This was a bit selfish on Ted's part, for he must have known that Trouble would annoy his sister as much as the little fellow would be in the way of himself and his chums. But brothers are this way sometimes, I suppose.

Anyhow, Trouble toddled off to see if he could not play with Jan, Lola, and Mary. He saw them shaping the snowman.

"I he'p!" he offered, trying to put a little ball on the snowman's coat to serve as a "button."

"Oh, Trouble! Don't!" begged Jan. "Go over and play with the boys! You'll spoil our snowman!"

"Ted telled me come here!" announced William.

Poor Trouble! No one seemed to want him!

"Oh, let him stay," begged Mary, "I'll watch him."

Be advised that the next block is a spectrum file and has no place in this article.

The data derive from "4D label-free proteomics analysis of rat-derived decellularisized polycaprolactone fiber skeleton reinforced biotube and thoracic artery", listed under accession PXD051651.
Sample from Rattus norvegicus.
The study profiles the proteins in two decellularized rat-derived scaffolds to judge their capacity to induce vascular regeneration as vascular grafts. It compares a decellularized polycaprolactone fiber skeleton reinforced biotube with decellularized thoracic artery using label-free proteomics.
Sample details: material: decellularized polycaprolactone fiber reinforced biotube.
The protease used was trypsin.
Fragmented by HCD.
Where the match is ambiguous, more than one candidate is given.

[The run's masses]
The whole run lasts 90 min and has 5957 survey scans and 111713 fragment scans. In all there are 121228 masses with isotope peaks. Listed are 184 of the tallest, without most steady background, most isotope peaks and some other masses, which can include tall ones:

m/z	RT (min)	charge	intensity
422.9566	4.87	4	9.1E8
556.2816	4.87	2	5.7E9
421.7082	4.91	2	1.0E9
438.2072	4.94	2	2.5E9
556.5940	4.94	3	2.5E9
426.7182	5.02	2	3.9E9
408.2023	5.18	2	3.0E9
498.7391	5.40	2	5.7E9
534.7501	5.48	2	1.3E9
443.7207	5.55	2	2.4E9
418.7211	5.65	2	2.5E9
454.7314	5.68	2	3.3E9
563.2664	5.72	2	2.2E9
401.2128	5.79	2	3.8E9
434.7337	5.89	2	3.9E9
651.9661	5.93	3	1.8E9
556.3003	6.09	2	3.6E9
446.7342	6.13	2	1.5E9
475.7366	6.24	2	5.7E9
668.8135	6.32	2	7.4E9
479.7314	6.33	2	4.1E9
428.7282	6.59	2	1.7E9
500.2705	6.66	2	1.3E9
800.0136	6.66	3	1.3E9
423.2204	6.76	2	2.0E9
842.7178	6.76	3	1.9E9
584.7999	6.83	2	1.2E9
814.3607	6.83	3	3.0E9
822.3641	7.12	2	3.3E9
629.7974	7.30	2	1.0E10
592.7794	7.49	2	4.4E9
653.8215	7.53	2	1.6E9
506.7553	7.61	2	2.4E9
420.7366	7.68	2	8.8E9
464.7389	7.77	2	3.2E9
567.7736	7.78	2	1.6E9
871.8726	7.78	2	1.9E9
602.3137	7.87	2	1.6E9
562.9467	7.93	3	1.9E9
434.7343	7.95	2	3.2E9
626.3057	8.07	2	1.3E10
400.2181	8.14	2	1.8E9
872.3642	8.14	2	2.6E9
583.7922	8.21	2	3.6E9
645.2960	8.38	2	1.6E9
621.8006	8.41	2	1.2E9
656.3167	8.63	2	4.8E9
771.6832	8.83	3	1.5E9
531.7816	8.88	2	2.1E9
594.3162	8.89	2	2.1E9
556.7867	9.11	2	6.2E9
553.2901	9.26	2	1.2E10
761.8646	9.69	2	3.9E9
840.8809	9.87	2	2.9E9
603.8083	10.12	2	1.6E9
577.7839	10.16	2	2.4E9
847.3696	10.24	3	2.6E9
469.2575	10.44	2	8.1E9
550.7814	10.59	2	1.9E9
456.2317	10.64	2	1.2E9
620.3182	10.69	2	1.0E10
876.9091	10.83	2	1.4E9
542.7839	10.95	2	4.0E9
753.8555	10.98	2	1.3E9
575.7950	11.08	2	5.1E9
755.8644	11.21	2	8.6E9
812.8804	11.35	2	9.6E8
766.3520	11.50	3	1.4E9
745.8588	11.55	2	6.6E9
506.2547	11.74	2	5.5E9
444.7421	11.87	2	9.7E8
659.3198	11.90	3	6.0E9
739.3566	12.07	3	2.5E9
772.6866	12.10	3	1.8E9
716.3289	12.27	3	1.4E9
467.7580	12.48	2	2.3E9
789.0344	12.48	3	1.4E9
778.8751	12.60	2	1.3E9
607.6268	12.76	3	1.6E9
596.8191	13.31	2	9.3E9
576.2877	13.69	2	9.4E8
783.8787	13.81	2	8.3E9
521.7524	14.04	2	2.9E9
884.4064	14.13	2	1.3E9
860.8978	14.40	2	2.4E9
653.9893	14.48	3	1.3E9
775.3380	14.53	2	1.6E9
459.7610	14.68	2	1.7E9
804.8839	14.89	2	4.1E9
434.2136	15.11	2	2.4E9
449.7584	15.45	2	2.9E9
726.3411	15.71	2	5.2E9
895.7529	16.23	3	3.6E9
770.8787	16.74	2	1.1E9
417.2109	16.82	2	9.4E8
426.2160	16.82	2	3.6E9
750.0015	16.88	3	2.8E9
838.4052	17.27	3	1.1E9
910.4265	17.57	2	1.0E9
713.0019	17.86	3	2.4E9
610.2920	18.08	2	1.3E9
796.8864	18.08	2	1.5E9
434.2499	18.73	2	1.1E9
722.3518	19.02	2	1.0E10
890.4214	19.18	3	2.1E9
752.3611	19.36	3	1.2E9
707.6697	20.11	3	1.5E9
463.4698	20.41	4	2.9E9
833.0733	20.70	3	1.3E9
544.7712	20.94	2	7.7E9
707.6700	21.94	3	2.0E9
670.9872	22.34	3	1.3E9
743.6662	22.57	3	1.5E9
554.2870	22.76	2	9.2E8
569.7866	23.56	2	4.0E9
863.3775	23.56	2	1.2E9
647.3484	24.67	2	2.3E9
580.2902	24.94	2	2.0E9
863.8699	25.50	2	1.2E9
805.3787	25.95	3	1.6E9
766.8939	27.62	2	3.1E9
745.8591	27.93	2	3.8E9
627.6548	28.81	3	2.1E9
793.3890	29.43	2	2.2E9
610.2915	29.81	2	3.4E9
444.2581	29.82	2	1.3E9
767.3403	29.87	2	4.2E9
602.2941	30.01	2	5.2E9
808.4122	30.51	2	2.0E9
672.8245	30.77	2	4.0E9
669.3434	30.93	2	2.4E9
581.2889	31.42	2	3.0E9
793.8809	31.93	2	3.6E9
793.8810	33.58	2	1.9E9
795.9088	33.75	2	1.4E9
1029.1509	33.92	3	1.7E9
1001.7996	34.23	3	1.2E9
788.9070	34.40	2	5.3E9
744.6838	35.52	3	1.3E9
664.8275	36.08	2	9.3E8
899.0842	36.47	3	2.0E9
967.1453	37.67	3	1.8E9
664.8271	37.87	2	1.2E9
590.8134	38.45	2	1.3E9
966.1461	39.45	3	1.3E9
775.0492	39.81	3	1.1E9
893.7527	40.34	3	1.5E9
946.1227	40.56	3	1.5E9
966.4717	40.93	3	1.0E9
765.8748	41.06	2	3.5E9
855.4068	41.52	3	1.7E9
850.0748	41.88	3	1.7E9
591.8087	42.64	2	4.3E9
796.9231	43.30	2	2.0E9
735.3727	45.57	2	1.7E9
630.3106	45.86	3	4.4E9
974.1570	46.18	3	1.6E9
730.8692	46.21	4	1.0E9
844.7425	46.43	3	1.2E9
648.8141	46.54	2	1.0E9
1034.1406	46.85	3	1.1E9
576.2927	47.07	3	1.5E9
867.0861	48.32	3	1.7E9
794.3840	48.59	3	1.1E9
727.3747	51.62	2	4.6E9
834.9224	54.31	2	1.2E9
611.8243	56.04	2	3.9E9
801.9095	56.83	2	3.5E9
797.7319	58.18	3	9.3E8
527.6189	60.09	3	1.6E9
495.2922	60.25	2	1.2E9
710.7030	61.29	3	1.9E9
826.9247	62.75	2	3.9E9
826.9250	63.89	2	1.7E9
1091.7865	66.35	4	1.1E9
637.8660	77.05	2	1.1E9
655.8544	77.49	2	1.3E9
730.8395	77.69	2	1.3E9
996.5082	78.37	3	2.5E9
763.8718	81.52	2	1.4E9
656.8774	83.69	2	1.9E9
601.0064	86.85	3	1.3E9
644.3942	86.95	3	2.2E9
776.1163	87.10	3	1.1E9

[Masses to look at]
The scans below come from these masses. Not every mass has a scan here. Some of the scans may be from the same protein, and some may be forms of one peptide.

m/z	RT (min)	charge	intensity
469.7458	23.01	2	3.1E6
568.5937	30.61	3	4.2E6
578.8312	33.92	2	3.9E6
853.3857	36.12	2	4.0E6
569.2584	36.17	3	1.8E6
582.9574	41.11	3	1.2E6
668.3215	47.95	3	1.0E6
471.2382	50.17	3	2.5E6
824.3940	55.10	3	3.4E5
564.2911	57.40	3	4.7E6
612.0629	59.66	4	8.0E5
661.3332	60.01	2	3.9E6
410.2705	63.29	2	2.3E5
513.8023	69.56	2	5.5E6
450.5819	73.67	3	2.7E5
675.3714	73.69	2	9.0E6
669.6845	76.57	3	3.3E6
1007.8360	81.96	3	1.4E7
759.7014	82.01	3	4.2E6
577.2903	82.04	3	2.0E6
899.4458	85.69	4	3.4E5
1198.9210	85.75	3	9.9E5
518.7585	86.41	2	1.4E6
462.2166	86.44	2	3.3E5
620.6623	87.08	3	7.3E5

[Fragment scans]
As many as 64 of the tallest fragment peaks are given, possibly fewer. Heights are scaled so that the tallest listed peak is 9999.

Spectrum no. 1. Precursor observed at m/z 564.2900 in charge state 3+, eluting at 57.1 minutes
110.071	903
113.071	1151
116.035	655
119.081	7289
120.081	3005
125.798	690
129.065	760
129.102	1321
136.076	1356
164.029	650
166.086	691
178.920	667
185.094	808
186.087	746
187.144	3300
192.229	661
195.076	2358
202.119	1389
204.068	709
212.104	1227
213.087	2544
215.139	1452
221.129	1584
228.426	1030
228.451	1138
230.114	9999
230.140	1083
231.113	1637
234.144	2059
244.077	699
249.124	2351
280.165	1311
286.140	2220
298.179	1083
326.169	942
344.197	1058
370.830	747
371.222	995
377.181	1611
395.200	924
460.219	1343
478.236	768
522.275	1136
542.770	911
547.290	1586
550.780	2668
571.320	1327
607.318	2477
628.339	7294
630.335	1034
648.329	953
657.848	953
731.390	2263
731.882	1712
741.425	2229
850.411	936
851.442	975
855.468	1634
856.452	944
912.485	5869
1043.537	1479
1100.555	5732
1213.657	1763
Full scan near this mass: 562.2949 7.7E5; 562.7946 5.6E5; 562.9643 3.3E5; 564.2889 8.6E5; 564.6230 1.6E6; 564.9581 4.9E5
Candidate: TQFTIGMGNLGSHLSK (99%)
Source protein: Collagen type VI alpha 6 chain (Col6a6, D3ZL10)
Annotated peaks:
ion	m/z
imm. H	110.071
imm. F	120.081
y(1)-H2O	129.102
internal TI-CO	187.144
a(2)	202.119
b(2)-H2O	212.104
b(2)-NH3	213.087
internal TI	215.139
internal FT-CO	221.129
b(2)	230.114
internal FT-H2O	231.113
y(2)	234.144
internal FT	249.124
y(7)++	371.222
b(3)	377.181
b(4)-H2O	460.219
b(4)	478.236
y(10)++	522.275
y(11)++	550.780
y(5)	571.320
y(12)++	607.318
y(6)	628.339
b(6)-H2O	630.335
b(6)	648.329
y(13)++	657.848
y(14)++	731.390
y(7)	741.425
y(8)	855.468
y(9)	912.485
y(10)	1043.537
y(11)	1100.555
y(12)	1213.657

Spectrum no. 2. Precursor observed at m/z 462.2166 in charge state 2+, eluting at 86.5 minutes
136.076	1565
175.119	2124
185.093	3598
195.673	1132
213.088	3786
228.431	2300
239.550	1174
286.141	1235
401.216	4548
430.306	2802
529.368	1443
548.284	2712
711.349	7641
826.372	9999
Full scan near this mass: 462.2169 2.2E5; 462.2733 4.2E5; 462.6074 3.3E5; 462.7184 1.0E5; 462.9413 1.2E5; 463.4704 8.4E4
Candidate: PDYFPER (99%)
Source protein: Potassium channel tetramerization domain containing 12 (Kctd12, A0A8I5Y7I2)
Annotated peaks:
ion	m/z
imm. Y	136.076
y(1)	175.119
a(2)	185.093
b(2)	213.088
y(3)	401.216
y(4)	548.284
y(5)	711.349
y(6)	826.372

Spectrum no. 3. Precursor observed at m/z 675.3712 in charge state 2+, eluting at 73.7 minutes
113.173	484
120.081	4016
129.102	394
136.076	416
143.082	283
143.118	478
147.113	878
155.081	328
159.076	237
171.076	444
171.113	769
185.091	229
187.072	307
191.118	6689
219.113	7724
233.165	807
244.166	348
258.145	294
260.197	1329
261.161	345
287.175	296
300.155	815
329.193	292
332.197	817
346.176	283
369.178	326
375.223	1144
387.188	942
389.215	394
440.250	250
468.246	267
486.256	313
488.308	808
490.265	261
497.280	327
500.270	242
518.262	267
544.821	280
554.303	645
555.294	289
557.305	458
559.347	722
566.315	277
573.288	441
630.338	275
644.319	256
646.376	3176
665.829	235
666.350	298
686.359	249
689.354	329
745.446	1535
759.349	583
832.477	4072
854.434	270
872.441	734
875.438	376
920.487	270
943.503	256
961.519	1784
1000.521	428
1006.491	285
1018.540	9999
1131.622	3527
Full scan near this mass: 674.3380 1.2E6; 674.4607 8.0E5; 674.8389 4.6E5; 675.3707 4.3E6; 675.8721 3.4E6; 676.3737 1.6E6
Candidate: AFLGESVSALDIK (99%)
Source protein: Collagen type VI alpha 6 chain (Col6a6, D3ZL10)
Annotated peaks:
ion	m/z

"All right," sighed Jan. She was trying to make the snowman's face, and it was not easy work.

Just how it happened no one seemed to know but the boys forgot all about Trouble in the excitement of making their fort. And though Mary had promised to keep watch over the little fellow she forgot when she went to the shed to get two pieces of coal to make eyes for the snowman.

It was not until after the snowman was finished and Ted had shouted what fun it would be if they could put him in the fort that Trouble was missed.

"Where is he?" asked Janet, looking around the yard.

"He was here a little while ago," said Lola.

"I saw him too," added Tom.

But now Trouble was not in sight.

"Maybe he went into the house to get something to eat," suggested Mary.

Jan ran to the door and asked Aunt Sallie.

"Why, no," she answered. "Trouble didn't come in here!"

"Oh, where can Trouble be?" half sobbed Janet.